Walt Disney Animation Almost Shut Down

Walt Disney Animation is still enjoying a resurgence in popularity that began after Ed Catmull and John Lasseter were respectively named president and chief creative officer of the company. After starting off in a promising new direction with the movie Tangled, Disney Animation has churned out hits like Frozen, Wreck-It Ralph, Big Hero 6, Zootopia, and Moana. And it’s all thanks to one of Disney’s riskiest endeavors of the 2000s.

The hiring of John Lassester and Ed Catmull came as part of Disney’s deal to acquire Pixar Animation in 2006, which made Steve Jobs the largest shareholder in the company and a member of Disney’s board. However, if Jobs had gotten his way, the resurgence of Walt Disney Animation might have never happened, because he proposed the idea of shutting it down entirely.

During the time of the Pixar Animation acquisition in 2006, Walt Disney Animation was floundering. Bob Iger says in his new book, “I didn’t yet have a complete sense of just how broken Disney Animation was.” That’s largely thanks to a series of “expensive failures” like the 2D animated Hercules and the computer animated Chicken Little. And while movies like Mulan and Lilo & Stitch were considered to be better, their success with critics and at the box office was nothing compared to Disney’s success in their animated renaissance of the 1990s.

The acquisition of Pixar Animation was not only great for Disney because it brought Hollywood’s most successful and acclaimed animation studio into The House of Mouse for good, but because it gave John Lasseter and Ed Catmull control over feature animation at Disney as well as Pixar. However, there was a time when Walt Disney Animation almost shut down.

Speaking with USA Today back in the fall of 2012, then-chief creative officer John Lasseter admitted that there was some discussion about shutting down Disney Animation. But he added:

“We weren’t going to let that happen on our watch. We were determined to save the legacy of Walt Disney’s amazing studio and bring it back up to the creative level it had to be. Saving this heritage was squarely on our shoulders.”

That discussion appears to have come mostly from Steve Jobs. During a segment in Bob Iger’s book, The Ride of a Lifetime: Lessons Learned from 15 Years as CEO of the Walt Disney Company, Iger recalled that after Disney’s acquisition of Pixar, Steve Jobs become an influential part of the company. After all, he was the single largest shareholder in the company after the deal went through, and he was now on Disney’s board. But Iger had a more friendly relationship beyond that with Jobs. Iger recalled:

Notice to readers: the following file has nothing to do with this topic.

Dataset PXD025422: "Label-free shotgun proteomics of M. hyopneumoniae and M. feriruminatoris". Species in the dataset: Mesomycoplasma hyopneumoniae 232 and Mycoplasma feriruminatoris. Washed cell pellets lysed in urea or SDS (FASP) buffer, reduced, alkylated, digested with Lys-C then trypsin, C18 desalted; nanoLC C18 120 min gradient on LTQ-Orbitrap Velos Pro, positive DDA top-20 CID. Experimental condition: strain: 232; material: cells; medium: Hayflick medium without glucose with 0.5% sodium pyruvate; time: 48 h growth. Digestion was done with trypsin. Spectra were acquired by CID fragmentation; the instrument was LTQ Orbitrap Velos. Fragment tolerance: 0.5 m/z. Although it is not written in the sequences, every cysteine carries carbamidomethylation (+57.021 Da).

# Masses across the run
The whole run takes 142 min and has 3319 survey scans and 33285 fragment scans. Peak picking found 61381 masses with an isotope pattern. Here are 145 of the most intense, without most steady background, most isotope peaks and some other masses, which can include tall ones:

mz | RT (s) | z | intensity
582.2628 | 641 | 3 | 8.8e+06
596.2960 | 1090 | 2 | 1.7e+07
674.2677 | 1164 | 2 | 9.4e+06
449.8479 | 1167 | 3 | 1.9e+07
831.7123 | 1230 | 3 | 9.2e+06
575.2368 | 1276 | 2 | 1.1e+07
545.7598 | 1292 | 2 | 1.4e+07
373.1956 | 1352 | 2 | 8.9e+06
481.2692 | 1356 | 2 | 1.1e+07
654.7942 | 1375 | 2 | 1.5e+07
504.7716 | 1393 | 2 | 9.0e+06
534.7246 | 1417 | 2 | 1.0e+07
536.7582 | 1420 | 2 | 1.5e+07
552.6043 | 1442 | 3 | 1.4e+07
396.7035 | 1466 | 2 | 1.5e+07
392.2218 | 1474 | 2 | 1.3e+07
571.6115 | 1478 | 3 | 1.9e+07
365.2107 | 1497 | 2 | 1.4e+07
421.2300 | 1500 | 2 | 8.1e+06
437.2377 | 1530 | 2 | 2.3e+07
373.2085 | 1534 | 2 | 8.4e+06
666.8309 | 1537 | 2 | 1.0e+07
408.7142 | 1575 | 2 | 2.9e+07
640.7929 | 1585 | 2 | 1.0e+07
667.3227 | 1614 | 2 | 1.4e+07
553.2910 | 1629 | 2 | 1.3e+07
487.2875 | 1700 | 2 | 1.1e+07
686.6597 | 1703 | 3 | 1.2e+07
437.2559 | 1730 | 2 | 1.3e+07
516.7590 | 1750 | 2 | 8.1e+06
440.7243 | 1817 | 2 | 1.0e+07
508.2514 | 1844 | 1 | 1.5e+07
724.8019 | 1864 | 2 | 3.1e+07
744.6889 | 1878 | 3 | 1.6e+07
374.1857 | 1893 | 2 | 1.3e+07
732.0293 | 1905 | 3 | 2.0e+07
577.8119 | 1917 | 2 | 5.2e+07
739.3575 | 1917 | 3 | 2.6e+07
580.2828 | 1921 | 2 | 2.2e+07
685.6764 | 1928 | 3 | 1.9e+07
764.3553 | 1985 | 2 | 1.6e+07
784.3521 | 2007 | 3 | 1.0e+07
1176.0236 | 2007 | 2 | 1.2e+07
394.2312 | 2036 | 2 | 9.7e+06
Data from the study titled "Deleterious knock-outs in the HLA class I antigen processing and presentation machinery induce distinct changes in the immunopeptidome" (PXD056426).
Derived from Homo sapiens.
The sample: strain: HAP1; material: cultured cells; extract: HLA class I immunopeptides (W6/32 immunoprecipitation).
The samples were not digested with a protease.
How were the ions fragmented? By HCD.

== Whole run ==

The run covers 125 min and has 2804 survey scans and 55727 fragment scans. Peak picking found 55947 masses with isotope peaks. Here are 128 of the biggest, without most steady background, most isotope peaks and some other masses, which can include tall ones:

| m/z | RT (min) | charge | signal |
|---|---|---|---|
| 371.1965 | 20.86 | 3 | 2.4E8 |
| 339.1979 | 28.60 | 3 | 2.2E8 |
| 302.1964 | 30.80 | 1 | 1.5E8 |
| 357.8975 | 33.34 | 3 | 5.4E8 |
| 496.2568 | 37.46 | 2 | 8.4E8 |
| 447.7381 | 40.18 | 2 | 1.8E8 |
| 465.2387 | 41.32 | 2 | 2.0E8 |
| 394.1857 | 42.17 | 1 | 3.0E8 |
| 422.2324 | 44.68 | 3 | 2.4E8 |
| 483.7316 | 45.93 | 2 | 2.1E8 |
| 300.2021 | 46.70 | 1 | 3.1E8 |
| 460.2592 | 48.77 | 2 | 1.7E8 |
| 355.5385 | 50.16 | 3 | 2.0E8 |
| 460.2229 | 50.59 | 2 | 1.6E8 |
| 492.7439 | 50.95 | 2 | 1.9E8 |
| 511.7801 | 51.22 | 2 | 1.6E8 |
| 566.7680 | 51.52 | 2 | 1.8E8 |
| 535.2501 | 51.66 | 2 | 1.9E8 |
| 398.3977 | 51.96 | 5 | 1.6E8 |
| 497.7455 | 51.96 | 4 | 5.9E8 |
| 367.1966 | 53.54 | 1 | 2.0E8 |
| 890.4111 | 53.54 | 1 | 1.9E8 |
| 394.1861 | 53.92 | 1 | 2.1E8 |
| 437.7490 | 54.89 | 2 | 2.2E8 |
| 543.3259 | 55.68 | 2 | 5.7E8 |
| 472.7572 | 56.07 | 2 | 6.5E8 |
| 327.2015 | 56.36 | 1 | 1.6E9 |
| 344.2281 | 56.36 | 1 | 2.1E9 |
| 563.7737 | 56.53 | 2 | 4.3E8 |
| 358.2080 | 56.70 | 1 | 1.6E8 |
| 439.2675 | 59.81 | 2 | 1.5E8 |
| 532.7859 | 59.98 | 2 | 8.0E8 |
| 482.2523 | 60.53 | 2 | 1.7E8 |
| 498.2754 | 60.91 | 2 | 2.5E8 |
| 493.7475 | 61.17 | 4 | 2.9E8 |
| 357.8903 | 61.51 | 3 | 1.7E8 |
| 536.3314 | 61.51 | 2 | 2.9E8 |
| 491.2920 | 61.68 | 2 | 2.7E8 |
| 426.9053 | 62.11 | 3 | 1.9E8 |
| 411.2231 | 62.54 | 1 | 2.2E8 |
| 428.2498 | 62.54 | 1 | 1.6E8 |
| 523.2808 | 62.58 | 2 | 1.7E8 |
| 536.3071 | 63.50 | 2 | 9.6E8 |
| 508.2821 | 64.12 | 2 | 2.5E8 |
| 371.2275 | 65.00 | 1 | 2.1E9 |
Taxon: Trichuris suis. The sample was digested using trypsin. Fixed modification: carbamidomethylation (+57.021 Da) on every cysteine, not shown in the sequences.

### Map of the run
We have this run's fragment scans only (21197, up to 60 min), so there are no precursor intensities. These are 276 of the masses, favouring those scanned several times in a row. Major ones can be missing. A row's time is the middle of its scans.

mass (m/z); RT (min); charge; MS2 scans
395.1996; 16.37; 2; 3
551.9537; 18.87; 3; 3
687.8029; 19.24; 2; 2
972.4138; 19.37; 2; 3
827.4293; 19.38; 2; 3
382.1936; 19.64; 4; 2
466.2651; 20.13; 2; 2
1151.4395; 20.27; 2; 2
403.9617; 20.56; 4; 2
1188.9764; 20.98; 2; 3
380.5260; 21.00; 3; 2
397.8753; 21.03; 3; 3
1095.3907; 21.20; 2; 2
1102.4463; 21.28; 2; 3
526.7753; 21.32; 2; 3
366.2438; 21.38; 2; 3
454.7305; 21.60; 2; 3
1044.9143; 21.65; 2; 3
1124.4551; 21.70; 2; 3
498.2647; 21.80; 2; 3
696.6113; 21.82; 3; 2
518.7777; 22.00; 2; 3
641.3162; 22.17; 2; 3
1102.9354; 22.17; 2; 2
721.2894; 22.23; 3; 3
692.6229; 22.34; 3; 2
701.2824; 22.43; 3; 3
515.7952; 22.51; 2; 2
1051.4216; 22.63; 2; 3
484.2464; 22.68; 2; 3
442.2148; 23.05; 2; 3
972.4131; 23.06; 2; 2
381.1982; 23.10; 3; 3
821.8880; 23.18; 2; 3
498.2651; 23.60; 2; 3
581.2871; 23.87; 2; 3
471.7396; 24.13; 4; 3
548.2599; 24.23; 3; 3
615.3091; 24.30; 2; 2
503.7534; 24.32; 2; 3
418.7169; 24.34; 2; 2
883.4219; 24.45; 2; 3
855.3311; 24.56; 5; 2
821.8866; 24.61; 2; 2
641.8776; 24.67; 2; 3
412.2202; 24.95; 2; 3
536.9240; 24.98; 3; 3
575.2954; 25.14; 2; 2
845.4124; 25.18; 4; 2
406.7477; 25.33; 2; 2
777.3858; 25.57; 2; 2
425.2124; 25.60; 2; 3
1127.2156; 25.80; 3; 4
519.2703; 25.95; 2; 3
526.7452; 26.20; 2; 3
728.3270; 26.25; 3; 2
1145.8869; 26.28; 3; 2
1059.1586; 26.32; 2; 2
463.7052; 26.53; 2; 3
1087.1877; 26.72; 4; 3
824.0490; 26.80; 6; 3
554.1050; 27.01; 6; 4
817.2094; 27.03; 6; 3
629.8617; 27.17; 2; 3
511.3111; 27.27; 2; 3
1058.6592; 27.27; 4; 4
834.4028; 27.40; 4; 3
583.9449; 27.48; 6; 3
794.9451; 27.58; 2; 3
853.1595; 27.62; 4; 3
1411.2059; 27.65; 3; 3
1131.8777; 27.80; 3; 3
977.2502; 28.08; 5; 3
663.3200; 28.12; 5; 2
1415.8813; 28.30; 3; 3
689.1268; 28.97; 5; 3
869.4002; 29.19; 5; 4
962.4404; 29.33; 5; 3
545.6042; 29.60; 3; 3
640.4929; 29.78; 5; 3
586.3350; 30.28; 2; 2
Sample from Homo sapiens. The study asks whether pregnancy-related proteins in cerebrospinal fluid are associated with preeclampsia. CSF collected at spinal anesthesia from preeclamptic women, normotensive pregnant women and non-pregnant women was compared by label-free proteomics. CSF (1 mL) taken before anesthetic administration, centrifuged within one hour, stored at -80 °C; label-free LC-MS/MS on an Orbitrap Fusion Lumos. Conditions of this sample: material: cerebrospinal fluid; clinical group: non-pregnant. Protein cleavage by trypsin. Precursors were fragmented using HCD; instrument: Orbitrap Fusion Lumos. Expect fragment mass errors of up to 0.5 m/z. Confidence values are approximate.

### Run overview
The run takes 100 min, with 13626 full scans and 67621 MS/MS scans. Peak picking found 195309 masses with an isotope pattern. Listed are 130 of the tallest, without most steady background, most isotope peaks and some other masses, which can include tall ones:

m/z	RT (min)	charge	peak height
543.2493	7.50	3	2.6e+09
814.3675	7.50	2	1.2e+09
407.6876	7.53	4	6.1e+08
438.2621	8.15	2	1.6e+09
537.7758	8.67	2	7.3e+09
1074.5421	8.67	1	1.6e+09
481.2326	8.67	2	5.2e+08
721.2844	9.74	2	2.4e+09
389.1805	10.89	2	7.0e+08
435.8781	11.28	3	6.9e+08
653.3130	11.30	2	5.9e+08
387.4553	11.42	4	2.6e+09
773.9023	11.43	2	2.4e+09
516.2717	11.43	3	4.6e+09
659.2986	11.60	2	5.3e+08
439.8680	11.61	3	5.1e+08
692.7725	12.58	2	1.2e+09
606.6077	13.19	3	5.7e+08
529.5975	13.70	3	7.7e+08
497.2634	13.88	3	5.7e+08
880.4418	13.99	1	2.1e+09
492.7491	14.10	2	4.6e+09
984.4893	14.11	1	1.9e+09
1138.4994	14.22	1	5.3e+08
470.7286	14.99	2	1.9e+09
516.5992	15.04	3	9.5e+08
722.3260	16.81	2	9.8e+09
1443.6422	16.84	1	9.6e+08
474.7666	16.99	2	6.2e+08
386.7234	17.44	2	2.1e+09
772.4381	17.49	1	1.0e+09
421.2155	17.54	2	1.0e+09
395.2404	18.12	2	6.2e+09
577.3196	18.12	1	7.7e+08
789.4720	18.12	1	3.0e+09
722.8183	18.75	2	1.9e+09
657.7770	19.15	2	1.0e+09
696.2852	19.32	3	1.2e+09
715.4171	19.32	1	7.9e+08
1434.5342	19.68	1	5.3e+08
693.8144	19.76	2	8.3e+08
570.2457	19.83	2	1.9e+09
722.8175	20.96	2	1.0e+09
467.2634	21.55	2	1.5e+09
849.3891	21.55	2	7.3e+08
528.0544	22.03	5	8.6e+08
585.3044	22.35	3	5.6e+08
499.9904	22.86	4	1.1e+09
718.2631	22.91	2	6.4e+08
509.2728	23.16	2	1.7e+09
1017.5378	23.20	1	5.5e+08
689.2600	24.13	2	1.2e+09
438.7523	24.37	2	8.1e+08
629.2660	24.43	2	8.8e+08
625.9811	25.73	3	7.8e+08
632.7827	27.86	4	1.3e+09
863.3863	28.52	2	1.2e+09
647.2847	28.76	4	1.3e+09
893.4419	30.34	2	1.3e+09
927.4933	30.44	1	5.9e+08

“Whenever I wanted to do something big, I talked it over with him, to get his advice before taking it to the full board. Steve’s voice mattered in our boardroom; they had such respect for him.”

Therefore, it should come as no surprise that after Pixar came into the Disney fold, Jobs floated the idea of shutting down Disney Animation. As an aside in the segment talking about the deliberation of how buying Pixar Animation would be good or bad for The House of Mouse, Iger put in this little parenthetical aside:

“(A few years later, Steve would propose shutting down Disney Animation completely and just making animated films at Pixar. Even John Lasseter and Ed Catmull hated the idea, and I rejected it.)”

Could you imagine what the landscape of animation would be like today if Pixar Animation was Disney’s only animated feature film production company? We’d have missed out on all those aforementioned hits that started hitting in 2009. Disney also may not be quite as successful today if they had merely thrown in the towel and let Pixar take over animation entirely. Sure, Pixar would have kept making hit films, but look at the massive wave in pop culture that movies like Moana and Frozen have made? So it’s good that John Lasseter and Ed Catmull weren’t willing to let Disney Animation die simply because Pixar was the new hotness. Though admittedly, that success has been tainted somewhat by Lasseter’s transgressions since then.

On a more creative level, people need to remember that Pixar Animation isn’t the only way to make successful animated movies that are loved by children and adults alike. Dreamworks Animation has had a fair amount of success, and their movies don’t feel anything like Pixar. And while Illumination Entertainment isn’t exactly making movies that I personally connect with and enjoy, they’ve found a huge audience of kids and parents to entertain with pratfalls and farts. Plus, let’s not forget Studio Ghibli for churning out pure animated beauty all the time.

Pixar may be the most successful animation studio in Hollywood, but that doesn’t mean all animation has to adhere to their style. And if Disney had shut down their long-running animation division, it would have truly been the end of an era for the medium. We’re just glad that President Clark Spencer and Chief Creative Officer Jennifer Lee have taken over the ship and kept it going in the right direction. Hopefully they can keep this momentum up for years to come.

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